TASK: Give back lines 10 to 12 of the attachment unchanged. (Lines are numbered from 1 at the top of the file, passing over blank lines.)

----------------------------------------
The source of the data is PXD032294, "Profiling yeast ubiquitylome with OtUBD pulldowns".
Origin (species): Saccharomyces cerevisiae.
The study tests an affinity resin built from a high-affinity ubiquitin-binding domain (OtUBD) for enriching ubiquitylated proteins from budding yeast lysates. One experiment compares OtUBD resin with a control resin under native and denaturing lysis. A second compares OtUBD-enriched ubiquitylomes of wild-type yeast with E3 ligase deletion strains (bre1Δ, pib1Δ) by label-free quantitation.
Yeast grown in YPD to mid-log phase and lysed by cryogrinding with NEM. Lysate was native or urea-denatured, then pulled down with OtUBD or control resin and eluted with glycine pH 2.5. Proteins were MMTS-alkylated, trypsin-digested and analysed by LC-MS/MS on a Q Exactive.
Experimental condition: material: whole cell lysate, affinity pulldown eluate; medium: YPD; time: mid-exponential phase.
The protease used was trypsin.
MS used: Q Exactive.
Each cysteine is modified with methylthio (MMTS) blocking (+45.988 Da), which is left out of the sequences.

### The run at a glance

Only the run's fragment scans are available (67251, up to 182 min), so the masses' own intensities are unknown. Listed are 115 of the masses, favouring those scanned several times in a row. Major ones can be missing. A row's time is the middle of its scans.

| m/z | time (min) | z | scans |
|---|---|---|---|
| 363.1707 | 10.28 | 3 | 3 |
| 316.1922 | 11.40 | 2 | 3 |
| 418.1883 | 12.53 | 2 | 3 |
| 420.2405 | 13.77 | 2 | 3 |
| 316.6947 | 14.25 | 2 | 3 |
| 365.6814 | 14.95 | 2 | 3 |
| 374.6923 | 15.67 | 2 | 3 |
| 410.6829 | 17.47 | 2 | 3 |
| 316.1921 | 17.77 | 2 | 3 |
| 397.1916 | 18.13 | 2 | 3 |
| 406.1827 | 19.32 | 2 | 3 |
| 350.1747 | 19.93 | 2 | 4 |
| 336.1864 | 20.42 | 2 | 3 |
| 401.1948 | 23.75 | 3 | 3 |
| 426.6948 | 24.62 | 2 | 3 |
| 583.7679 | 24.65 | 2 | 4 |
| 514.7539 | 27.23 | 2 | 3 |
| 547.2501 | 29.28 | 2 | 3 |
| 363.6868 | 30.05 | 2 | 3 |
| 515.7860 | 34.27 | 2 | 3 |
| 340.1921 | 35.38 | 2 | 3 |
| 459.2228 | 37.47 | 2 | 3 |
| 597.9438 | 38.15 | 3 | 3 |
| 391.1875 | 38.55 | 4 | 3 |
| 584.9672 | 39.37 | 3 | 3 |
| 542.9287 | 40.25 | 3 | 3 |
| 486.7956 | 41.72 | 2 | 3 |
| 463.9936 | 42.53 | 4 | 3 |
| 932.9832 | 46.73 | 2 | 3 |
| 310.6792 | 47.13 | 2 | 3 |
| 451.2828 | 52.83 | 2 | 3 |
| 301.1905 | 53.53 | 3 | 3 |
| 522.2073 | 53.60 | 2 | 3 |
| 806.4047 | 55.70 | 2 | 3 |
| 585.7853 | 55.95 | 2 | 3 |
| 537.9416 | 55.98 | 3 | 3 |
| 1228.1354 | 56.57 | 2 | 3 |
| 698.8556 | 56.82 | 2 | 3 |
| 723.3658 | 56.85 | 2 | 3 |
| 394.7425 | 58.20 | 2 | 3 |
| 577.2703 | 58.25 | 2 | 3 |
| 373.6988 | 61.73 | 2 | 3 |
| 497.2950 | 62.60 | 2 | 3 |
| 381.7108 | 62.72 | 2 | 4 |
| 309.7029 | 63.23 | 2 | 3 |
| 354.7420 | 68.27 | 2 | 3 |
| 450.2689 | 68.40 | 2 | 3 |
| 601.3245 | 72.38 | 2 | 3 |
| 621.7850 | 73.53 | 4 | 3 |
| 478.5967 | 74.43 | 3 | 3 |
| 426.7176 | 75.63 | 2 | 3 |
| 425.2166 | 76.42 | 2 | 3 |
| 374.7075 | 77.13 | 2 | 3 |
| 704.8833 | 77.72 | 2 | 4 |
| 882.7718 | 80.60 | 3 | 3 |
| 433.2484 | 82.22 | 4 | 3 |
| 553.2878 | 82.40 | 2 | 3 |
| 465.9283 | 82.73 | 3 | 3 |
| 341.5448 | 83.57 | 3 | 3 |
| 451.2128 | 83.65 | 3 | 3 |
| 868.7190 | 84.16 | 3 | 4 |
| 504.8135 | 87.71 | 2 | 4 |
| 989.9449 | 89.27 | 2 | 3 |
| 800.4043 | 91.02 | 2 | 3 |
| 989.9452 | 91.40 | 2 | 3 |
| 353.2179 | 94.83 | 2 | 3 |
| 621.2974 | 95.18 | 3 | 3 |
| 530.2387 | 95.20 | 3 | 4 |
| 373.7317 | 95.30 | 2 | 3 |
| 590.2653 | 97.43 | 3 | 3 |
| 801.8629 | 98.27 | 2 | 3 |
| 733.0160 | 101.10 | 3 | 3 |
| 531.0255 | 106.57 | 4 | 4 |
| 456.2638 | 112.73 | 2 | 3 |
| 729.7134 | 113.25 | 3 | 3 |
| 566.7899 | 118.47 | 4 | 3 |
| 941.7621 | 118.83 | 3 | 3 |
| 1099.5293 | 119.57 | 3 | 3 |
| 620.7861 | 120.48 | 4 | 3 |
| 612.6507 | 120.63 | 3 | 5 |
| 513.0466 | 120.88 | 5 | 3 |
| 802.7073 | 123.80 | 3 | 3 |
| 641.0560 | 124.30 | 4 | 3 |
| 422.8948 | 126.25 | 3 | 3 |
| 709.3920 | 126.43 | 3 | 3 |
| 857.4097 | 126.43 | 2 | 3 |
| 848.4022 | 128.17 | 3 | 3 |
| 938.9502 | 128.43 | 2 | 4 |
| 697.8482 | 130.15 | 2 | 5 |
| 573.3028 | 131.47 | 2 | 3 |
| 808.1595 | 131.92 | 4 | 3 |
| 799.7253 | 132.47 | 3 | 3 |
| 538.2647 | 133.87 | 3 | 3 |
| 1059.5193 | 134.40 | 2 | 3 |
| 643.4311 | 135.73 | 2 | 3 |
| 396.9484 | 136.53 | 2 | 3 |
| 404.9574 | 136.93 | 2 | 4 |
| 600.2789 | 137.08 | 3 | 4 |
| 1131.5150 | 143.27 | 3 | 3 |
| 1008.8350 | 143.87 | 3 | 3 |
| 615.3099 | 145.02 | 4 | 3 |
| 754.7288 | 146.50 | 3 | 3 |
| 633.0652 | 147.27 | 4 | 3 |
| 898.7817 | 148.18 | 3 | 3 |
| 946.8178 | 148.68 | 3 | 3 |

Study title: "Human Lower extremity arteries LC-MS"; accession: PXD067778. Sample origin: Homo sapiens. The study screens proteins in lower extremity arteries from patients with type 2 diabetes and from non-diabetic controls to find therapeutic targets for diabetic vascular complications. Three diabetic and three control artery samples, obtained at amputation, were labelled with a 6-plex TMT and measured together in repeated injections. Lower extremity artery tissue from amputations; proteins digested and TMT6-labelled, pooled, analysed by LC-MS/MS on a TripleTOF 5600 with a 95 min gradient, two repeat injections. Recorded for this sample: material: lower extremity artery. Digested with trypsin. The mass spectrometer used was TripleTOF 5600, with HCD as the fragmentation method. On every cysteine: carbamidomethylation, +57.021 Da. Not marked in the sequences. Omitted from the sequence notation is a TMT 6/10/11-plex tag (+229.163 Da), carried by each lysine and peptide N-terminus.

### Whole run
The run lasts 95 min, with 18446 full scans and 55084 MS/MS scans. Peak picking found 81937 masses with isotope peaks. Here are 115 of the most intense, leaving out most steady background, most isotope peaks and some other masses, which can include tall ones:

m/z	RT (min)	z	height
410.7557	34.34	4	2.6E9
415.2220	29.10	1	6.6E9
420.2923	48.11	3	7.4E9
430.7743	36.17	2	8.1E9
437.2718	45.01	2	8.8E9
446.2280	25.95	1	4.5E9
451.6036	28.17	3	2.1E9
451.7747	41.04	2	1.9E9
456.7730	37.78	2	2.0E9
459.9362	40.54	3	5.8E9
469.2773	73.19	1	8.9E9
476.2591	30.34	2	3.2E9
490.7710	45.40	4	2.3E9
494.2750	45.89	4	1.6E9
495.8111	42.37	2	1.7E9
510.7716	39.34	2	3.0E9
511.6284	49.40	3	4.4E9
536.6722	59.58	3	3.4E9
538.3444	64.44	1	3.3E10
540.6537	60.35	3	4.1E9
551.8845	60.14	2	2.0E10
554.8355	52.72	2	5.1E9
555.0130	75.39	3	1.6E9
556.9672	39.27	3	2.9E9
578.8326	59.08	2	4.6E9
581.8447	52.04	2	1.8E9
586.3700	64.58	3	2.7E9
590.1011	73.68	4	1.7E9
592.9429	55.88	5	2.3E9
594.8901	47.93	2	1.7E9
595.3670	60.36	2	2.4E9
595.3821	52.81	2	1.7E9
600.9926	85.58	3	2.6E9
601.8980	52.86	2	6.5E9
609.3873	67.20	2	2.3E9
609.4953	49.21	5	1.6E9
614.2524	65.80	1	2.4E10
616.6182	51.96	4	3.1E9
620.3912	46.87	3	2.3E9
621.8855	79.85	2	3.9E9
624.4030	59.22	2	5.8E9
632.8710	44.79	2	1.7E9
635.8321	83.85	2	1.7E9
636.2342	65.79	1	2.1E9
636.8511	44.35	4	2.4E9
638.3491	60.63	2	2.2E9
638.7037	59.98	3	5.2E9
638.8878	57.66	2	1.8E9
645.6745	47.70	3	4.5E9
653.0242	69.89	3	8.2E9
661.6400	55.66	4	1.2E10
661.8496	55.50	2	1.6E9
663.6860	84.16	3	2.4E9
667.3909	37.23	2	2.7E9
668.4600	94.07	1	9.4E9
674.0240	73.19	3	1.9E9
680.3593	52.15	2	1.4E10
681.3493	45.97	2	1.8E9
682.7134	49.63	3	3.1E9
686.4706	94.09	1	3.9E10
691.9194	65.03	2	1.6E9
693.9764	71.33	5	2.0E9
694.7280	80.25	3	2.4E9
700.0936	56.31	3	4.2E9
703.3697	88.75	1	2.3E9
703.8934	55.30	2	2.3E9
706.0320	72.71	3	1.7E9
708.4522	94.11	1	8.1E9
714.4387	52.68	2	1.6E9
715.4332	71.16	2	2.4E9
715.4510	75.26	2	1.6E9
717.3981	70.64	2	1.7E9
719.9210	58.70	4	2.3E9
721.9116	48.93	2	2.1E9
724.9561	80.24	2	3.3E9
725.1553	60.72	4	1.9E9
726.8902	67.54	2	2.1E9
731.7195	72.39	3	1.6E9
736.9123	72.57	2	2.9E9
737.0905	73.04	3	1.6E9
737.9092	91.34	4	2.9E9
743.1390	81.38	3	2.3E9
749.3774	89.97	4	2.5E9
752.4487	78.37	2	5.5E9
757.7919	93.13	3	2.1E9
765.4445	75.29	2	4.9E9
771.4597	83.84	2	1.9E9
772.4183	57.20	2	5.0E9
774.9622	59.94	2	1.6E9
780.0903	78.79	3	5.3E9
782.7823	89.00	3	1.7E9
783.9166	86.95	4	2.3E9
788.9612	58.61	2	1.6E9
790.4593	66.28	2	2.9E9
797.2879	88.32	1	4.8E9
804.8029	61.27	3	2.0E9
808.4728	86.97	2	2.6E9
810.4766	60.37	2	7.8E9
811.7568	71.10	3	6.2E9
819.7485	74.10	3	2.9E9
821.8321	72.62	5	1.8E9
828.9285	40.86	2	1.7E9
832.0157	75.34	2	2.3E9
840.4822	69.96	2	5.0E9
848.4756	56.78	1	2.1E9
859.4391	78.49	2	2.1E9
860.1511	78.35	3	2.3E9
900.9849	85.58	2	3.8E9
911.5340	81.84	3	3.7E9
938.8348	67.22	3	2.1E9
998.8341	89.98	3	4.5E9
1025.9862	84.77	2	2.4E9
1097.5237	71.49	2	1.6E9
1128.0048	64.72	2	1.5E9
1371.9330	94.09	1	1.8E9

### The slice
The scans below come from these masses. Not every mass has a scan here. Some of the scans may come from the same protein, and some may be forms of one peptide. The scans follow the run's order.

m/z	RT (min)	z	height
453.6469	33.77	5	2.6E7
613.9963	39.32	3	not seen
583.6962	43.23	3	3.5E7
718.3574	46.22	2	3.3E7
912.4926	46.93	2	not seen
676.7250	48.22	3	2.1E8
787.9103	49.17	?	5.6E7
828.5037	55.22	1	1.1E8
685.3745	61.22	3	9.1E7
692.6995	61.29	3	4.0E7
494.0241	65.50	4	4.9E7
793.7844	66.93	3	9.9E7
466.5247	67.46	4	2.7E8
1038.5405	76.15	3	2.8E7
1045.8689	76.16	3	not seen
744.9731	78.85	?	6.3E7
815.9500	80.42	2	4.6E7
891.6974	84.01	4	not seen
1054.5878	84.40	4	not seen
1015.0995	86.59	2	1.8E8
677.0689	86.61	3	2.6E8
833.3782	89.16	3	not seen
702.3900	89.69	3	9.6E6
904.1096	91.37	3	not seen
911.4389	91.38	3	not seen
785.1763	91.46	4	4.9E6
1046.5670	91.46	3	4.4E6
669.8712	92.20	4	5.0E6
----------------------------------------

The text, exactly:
Only the run's fragment scans are available (67251, up to 182 min), so the masses' own intensities are unknown. Listed are 115 of the masses, favouring those scanned several times in a row. Major ones can be missing. A row's time is the middle of its scans.

| m/z | time (min) | z | scans |
|---|---|---|---|